Exactly one named capture group in the Extraction-Regex must be defined. If no named capture groups are contained in the regex the configuration will be rejected.

Pre-extractions With Named Time Formats#

Incoming data may also contain timestamps in formats that have already been defined in [timegrinder]( but that cannot be reliably extracted without first performing a pre-extraction. This is often the case with embedded unix, unixmilli, and unixnano timestamps. The Pre-extraction Extraction-Regex can be combined with a named format so that timestamp formats that are already defined in Timegrinder. For example, consider the following entry:

[task completed] tss:1701200161 tse:1701200161.1234 value:1700000000

There are two Unix timestamps in the JSON data and one other value that would probably match a Unix timestamp. We can use a Pre-Extraction to grab a specific field and then pass it to the already defined UnixMilli timestamp processor. An example definition which extracts the timestamp from the tse field and treats it as a UnixSeconds timestamp would look like this:

[TimeFormat "tseextractor"]


Notice that a Regex is not defined because we are using an already-defined timestamp extraction format.

Time Formats#

The Format component uses the Go standard time format specification. Long story short, you must describe the date Mon Jan 2 15:04:05 MST 2006 using whatever format you choose.

Time formats can omit the date component. When the custom format system identifies that a custom time format does not include a date component, it will automatically update the extracted timestamp’s date to today.

Time Zones#

All custom time formats will attempt to operate in UTC unless otherwise indicated using the Format directive. This means that if you have a time format without a date component you must pay special attention to the timezone. If an application emits a timestamp of 12:00:00 in MST and there is no timezone component or timezone overrides, timegrinder will interpret the timestamp as UTC and the extracted date will be 7 hours in the past.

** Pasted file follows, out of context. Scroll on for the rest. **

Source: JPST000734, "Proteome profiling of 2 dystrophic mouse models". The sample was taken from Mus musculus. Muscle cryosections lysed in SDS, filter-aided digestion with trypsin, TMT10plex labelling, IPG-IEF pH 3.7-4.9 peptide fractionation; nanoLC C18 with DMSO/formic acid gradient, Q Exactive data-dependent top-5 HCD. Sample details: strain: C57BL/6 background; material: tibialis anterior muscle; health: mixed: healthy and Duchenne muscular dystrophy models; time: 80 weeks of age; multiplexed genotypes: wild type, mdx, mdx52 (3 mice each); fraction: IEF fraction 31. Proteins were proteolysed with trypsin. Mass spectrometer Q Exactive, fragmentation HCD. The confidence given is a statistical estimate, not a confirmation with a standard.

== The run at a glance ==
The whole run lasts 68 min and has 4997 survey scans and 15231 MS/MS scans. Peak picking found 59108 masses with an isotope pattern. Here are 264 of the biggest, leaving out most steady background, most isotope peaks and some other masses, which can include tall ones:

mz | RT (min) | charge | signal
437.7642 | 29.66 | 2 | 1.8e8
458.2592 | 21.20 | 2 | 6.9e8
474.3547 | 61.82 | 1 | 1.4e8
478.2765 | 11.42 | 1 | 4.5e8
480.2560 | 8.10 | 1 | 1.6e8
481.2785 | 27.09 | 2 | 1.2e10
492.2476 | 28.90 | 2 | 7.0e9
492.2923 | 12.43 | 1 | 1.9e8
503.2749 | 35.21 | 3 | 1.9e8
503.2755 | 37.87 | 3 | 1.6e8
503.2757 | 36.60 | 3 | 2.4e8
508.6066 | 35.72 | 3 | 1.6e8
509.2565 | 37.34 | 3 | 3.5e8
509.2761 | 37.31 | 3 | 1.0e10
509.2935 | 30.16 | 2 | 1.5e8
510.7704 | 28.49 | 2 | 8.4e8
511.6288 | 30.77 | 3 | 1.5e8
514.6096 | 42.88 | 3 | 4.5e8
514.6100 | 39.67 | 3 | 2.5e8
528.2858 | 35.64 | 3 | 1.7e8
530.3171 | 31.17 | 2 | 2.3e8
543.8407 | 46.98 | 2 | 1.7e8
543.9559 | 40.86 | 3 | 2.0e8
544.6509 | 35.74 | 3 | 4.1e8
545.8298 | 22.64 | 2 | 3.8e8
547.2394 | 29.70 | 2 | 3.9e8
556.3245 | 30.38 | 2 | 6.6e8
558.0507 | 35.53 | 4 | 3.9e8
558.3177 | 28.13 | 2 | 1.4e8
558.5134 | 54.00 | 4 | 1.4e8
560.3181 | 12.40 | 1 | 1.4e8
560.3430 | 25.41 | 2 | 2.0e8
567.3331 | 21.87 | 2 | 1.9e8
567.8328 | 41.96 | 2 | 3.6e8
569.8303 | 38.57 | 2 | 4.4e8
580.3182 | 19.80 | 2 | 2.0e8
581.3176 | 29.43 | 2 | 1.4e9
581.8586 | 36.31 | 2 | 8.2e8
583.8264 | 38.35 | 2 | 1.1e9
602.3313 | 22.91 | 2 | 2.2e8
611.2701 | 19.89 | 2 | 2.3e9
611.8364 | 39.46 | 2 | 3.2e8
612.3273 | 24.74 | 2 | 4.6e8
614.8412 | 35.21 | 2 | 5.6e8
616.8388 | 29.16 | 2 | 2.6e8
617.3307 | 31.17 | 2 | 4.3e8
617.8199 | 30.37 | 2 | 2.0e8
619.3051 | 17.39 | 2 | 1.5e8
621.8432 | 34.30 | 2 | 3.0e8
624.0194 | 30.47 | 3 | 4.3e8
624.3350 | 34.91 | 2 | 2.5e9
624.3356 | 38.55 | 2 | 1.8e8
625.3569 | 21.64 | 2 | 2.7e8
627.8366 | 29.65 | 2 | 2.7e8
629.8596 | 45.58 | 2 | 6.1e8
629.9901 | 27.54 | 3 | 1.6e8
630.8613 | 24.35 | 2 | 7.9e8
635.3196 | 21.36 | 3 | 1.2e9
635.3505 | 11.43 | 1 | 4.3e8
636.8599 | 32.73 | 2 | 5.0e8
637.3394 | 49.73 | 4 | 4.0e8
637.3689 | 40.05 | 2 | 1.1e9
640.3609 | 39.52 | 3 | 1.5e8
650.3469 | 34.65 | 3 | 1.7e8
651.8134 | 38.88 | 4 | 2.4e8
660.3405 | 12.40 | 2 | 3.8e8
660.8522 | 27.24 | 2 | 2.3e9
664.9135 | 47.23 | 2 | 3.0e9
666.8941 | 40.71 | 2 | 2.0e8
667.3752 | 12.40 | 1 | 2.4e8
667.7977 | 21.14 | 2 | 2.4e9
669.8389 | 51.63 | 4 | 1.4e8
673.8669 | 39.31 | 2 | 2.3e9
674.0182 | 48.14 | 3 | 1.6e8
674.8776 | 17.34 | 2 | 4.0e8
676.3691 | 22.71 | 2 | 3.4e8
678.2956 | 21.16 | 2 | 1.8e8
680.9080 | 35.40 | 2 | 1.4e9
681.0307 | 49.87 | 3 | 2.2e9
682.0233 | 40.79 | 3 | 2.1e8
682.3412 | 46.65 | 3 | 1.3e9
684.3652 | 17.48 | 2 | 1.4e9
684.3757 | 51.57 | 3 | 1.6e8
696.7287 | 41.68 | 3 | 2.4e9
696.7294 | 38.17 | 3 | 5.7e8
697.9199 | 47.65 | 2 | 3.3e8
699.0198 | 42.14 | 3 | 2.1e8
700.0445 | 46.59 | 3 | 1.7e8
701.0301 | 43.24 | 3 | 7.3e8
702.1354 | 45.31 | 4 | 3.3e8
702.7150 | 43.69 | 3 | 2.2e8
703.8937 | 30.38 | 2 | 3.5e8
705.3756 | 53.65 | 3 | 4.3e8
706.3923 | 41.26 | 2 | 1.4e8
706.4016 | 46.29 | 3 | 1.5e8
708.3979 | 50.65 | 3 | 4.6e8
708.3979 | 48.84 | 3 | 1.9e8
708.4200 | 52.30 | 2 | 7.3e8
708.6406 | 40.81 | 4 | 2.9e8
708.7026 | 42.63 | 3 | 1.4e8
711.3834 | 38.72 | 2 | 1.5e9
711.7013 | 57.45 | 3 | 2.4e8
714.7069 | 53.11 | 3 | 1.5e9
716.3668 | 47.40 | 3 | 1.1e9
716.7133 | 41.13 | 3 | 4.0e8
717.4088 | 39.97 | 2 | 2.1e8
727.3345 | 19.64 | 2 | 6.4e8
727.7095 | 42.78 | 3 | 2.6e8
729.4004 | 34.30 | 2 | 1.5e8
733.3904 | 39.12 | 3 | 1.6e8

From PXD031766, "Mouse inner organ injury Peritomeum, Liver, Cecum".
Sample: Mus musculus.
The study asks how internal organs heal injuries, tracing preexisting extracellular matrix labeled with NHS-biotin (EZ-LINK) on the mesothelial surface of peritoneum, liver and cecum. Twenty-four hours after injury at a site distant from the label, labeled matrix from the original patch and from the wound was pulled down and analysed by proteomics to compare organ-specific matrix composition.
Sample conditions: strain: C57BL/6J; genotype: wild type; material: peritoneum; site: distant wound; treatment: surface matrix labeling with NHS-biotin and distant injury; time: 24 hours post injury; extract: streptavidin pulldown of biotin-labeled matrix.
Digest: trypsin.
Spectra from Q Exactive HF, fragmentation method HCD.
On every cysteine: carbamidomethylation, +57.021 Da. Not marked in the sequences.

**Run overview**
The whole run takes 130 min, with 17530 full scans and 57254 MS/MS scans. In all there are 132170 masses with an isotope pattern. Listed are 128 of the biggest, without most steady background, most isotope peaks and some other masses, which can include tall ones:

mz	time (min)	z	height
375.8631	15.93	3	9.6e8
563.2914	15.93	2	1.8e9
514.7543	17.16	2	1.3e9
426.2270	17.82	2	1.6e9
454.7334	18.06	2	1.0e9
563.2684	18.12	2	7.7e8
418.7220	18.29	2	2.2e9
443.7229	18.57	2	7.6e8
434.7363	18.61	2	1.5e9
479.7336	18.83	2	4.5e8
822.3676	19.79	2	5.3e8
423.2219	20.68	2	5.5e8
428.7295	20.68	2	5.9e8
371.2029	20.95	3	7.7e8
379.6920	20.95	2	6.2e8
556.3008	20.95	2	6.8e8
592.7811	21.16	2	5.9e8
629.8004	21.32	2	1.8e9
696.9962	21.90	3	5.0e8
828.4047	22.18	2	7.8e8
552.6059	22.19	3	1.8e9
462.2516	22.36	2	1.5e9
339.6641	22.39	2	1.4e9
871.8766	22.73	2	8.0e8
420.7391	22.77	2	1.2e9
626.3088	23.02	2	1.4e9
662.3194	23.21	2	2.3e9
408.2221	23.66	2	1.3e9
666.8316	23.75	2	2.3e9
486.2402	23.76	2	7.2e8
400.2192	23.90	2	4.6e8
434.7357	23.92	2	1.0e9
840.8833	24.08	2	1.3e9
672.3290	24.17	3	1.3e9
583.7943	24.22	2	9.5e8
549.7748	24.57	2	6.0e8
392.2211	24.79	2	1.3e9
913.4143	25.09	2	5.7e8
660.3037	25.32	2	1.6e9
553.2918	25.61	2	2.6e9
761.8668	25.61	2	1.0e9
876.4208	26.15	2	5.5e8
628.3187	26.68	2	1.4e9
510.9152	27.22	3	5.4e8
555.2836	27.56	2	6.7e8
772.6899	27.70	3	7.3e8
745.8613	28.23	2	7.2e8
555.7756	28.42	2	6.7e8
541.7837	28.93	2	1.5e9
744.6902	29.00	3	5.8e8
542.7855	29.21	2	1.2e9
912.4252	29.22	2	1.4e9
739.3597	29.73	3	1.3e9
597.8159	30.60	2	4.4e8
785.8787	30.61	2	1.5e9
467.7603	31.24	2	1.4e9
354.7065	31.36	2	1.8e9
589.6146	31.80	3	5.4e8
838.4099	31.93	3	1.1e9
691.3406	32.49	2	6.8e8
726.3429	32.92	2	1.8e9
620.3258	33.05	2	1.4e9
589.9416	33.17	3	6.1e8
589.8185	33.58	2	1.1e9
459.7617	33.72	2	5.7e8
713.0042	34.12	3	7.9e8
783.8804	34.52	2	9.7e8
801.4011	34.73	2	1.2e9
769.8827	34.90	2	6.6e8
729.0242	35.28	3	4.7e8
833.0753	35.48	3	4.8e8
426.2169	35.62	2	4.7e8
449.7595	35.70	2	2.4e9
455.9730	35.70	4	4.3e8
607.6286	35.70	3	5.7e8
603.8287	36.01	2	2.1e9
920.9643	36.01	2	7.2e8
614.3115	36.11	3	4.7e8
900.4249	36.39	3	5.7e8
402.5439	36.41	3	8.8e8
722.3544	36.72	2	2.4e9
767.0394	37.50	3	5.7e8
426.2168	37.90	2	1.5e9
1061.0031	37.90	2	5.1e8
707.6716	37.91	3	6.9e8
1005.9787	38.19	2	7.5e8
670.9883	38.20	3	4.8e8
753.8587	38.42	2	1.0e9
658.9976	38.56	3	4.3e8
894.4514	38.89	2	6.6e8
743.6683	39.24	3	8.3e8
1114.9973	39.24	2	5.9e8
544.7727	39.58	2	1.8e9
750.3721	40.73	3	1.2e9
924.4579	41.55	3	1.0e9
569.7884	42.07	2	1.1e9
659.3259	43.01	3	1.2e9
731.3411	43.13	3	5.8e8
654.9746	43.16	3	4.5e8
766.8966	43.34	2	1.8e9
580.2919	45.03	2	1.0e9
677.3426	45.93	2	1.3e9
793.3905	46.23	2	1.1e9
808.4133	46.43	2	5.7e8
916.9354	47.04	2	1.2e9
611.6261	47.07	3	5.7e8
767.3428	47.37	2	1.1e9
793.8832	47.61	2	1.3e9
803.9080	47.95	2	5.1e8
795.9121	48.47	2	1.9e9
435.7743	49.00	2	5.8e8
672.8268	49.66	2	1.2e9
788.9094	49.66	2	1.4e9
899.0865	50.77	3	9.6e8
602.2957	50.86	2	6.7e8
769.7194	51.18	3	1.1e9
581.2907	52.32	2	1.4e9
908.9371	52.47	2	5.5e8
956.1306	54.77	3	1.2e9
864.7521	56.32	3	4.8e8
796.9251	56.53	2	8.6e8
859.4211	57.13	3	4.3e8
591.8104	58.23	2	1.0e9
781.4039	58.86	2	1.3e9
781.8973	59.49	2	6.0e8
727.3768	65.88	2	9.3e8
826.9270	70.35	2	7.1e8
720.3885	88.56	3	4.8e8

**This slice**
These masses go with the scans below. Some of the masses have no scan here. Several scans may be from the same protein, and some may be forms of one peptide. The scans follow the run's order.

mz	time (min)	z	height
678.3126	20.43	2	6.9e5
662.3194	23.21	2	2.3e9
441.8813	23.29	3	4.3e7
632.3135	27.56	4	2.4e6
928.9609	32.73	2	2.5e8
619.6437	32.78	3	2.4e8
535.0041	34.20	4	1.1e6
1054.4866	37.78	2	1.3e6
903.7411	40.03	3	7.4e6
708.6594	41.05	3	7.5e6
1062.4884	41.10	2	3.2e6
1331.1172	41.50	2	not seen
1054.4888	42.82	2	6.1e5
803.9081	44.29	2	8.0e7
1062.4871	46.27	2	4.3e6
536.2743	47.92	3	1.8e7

If your timestamp does contain a timezone you must include that in your Format directive so that the timegrinder system knows to interpret the timestamp in the correct time zone. For example here is the previously described “foo” custom format but with a timezone component:

[TimeFormat "foo"]

This example will properly handle timestamps in their respective time zones and apply the correct timestamp on extraction.


Here is an example File Follower configuration which adds two custom time formats:

Ingest-Secret = IngestSecrets
Connection-Timeout = 0
Pipe-Backend-Target=/opt/gravwell/comms/pipe #a named pipe connection, this should be used when ingester is on the same machine as a backend
Log-Level=INFO #options are OFF INFO WARN ERROR
Max-Files-Watched=64 # Maximum number of files to watch before rotating out old ones, this can be bumped but will need sysctl flags adjusted

#basic default logger, all entries will go to the default tag
#no Tag-Name means use the default tag
[Follower "auth"]
	File-Filter="*.log" #we are looking for all authorization log files
	Assume-Local-Timezone=true #Default for assume localtime is false

[TimeFormat "foo"]

[TimeFormat "foo2"]

The file follower will handle timestamps that are specified as 2021_02_14_12_33_52 and 15!05!22 properly due to the additional custom time formats.